Oklahoma City Animal Welfare Division: Disaster Grant Report
How did this grant help your organization and the pets in your care?
The funds were used to pay for the direct care of 42 storms pets, which included feeding, enrichment (toys, blankets, beds), and daily care. Our board-and-care fee is $10 a day, which is what each pet is charged out to, except for the first day, for which no charge was made.
We committed to keep storm pets 30 days from the date of intake to give owners ample time to find their lost pets. We did keep pets longer, and we do have a couple of pets left in our adoption program. The grant allowed us to keep our commitment so that animals didn't need to be euthanized for time/space. We are an organization dedicated to providing the best services and programs possible to our community. As the largest shelter in the state, we find ourselves called upon to assist metro communities with disaster response and some sheltering (we take in about 3,000 pets a year from neighboring communities as a service to the pets). However, we are not funded to harbor these extra pets, so this grant allowed us to not only assist the Oklahoma City community, which was affected by the tornadoes, but it allowed us to assist the City of Moore and Oklahoma County with displaced and injured animals.
How many pets did this grant help?
We saved 42 pets with this funding. All of them were either adopted, returned to their owners, or transferred to rescue-group adoption programs.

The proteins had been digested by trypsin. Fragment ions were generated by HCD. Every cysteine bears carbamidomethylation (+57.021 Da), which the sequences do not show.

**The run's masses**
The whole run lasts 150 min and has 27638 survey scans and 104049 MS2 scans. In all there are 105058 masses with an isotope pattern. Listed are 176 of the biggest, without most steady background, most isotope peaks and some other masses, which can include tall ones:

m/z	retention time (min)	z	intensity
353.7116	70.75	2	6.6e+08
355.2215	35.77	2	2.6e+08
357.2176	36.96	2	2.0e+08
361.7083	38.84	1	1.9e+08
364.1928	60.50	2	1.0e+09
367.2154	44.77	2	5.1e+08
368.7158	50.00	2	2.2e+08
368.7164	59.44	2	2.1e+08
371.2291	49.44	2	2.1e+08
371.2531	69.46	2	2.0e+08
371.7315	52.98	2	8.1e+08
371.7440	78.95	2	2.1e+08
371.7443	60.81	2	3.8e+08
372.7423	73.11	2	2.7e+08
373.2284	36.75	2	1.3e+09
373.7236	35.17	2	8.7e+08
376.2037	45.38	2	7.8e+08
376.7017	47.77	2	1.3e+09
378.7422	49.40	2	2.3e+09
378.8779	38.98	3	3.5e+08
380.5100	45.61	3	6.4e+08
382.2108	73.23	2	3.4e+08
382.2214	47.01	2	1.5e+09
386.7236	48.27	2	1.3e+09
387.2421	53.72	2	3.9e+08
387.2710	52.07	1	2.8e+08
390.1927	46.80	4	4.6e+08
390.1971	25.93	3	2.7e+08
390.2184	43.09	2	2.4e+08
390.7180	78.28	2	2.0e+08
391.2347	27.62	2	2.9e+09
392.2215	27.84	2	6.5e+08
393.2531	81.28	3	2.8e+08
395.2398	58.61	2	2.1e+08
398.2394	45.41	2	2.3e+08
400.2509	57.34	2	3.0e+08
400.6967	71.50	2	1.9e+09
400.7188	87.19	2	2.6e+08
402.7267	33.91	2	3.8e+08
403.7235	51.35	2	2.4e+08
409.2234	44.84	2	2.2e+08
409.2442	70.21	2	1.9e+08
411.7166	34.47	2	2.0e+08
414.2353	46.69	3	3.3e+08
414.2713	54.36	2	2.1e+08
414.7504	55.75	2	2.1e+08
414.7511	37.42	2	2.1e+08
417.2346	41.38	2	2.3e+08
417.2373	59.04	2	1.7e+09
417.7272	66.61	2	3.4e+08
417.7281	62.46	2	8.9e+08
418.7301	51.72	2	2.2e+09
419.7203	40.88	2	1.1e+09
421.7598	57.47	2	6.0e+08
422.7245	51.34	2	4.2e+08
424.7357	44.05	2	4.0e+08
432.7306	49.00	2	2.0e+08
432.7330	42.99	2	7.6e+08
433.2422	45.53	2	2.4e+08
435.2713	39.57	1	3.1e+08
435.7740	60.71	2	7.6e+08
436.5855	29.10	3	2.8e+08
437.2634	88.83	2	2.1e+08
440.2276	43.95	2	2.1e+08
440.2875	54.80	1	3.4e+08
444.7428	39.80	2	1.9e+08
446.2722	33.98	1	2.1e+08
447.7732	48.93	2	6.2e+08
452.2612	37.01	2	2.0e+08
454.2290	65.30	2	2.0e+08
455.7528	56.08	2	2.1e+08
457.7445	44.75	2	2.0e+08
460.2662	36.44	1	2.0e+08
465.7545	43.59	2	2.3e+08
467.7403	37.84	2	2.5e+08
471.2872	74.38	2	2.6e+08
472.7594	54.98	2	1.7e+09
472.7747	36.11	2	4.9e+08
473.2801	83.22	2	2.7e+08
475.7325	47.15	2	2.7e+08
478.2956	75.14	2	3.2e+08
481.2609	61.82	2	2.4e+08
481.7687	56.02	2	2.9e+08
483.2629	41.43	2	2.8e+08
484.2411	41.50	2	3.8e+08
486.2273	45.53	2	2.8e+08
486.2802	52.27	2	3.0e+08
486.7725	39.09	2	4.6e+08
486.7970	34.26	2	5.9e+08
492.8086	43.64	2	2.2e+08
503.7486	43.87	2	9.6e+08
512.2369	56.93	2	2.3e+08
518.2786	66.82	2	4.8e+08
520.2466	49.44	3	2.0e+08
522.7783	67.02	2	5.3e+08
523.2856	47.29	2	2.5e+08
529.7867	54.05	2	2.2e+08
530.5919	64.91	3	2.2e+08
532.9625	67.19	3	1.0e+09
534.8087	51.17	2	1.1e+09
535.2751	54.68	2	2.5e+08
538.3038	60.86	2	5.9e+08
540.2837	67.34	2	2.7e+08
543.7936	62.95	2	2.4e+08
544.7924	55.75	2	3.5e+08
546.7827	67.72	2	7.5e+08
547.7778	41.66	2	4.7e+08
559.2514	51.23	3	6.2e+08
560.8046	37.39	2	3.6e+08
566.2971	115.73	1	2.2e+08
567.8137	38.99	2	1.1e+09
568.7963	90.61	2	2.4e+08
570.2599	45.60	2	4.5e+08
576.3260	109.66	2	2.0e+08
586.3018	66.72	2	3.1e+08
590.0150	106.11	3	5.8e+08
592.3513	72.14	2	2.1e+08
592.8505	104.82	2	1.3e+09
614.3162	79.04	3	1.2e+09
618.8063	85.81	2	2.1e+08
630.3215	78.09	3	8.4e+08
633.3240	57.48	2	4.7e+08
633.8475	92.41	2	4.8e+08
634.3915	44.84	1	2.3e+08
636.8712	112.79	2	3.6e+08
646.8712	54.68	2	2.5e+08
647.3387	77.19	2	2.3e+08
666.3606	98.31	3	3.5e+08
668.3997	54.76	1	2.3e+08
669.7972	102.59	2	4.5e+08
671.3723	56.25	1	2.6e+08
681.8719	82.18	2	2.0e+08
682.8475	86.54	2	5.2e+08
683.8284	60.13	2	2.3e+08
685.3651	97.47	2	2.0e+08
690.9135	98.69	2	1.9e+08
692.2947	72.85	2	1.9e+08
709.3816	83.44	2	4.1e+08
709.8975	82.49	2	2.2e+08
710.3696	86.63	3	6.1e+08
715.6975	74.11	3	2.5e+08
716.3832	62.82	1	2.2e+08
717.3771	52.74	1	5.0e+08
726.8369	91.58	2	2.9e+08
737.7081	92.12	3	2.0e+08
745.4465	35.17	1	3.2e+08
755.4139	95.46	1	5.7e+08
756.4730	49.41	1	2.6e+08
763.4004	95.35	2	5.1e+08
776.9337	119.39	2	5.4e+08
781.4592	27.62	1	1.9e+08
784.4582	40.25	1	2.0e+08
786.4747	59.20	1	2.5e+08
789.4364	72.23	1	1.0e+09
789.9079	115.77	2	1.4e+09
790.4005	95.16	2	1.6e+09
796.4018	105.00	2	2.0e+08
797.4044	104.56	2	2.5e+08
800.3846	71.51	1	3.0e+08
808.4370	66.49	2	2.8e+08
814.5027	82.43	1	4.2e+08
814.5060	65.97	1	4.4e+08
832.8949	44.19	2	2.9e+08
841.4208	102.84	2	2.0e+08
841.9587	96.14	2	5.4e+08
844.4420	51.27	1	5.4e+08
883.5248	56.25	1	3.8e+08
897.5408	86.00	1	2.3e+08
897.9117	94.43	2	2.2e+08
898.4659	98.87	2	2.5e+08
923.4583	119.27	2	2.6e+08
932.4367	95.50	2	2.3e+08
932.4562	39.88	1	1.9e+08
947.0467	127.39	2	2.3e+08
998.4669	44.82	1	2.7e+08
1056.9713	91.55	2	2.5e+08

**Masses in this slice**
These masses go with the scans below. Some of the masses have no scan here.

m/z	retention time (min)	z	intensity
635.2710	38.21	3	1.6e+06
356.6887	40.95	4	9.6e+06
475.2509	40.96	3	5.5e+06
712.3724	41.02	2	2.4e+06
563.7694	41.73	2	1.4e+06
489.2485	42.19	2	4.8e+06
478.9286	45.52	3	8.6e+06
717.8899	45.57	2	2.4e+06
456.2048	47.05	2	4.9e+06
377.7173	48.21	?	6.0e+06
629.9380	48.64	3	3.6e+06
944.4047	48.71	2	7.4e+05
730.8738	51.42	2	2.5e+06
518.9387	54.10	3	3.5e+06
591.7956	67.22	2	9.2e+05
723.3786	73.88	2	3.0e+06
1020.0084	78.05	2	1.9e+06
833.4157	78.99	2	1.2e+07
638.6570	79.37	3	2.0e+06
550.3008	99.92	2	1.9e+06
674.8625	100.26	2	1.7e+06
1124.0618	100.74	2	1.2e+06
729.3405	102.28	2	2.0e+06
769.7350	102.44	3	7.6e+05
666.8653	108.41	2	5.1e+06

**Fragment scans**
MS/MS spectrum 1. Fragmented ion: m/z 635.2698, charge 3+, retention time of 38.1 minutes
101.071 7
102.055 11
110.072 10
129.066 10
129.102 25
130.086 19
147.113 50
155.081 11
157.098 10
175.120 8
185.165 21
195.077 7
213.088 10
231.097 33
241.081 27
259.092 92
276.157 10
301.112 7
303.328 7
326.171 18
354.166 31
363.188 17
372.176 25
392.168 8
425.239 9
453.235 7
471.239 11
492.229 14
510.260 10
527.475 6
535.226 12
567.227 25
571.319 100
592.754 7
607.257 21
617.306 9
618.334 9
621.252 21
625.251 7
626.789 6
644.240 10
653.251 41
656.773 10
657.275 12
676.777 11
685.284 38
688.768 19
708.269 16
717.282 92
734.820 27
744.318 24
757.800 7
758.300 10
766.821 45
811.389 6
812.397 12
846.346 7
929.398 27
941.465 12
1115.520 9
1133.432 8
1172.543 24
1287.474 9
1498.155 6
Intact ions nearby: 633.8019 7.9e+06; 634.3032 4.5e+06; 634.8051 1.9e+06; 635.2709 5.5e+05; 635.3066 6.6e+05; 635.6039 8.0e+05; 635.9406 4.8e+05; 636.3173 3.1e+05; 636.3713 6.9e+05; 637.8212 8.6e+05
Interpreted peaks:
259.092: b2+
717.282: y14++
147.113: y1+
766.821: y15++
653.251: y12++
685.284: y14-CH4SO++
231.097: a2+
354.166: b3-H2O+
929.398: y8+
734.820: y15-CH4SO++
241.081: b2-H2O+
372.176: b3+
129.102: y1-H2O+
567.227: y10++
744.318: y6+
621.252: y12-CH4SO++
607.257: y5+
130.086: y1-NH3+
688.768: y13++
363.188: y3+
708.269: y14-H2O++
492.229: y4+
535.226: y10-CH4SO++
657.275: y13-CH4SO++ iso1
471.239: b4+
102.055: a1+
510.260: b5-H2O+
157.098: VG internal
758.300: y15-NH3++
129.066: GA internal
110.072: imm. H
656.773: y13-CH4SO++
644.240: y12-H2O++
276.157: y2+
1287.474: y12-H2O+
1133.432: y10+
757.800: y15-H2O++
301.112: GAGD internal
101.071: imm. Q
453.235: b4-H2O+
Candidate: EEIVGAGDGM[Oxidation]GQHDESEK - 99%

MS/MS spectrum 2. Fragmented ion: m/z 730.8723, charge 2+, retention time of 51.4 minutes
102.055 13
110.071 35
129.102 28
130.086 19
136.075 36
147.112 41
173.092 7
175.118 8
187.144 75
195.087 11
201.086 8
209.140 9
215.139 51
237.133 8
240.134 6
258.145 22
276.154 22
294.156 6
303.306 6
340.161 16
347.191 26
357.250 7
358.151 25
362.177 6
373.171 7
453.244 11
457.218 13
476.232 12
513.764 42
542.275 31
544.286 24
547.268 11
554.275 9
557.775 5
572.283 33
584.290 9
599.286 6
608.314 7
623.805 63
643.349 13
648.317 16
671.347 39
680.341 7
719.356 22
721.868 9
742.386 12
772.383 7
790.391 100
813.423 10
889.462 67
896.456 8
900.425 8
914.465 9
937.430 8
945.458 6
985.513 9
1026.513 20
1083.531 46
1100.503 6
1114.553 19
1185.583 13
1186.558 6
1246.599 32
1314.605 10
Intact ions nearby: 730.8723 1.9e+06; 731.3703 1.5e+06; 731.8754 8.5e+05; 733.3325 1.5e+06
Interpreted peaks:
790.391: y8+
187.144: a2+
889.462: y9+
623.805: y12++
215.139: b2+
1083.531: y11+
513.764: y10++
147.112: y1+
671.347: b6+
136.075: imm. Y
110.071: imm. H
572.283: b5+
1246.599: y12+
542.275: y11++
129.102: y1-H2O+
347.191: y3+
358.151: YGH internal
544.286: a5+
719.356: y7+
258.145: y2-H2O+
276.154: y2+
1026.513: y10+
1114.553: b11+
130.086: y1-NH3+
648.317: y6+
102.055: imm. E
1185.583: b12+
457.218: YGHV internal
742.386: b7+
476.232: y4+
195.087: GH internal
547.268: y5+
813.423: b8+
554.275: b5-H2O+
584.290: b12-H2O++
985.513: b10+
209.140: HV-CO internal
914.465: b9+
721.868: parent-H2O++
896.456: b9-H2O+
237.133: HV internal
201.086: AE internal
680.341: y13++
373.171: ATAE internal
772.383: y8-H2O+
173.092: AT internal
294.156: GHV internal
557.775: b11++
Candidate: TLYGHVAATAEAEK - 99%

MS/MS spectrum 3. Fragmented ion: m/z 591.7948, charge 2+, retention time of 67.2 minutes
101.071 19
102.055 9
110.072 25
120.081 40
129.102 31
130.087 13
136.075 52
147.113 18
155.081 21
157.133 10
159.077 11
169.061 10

Please provide a story of one or more specific pets this grant helped.
Shilo is a tan, male Labrador Retriever. He came into our shelter as a puppy on Feb. 3, 2012. He was too young to place into adoption, so we sent him to a foster home for a month. He came back on Feb. 27, 2012, and was adopted to a woman who lives in Norman, OK, on March 2, 2012. Norman is about 15 miles from Oklahoma City.
On June 8, 2013, Shilo was brought to the shelter with multiple minor injuries after the May 31 tornado/high wind event. On June 10, 2013, his adopter reclaimed him. We were able to identify his owner through the tattoo we placed on his stomach when we neutered him prior to his adoption.
We are often able to reunite pets and owners through tattoos, tags or microchips, but it was especially gratifying to be able to reunite an owner and a lost pet after 1) a disaster event; 2) through our tattooing process; and 3) especially after originally fostering and adopting one through our shelter. Shilo came full-circle during this event, and we are thrilled for him and his person.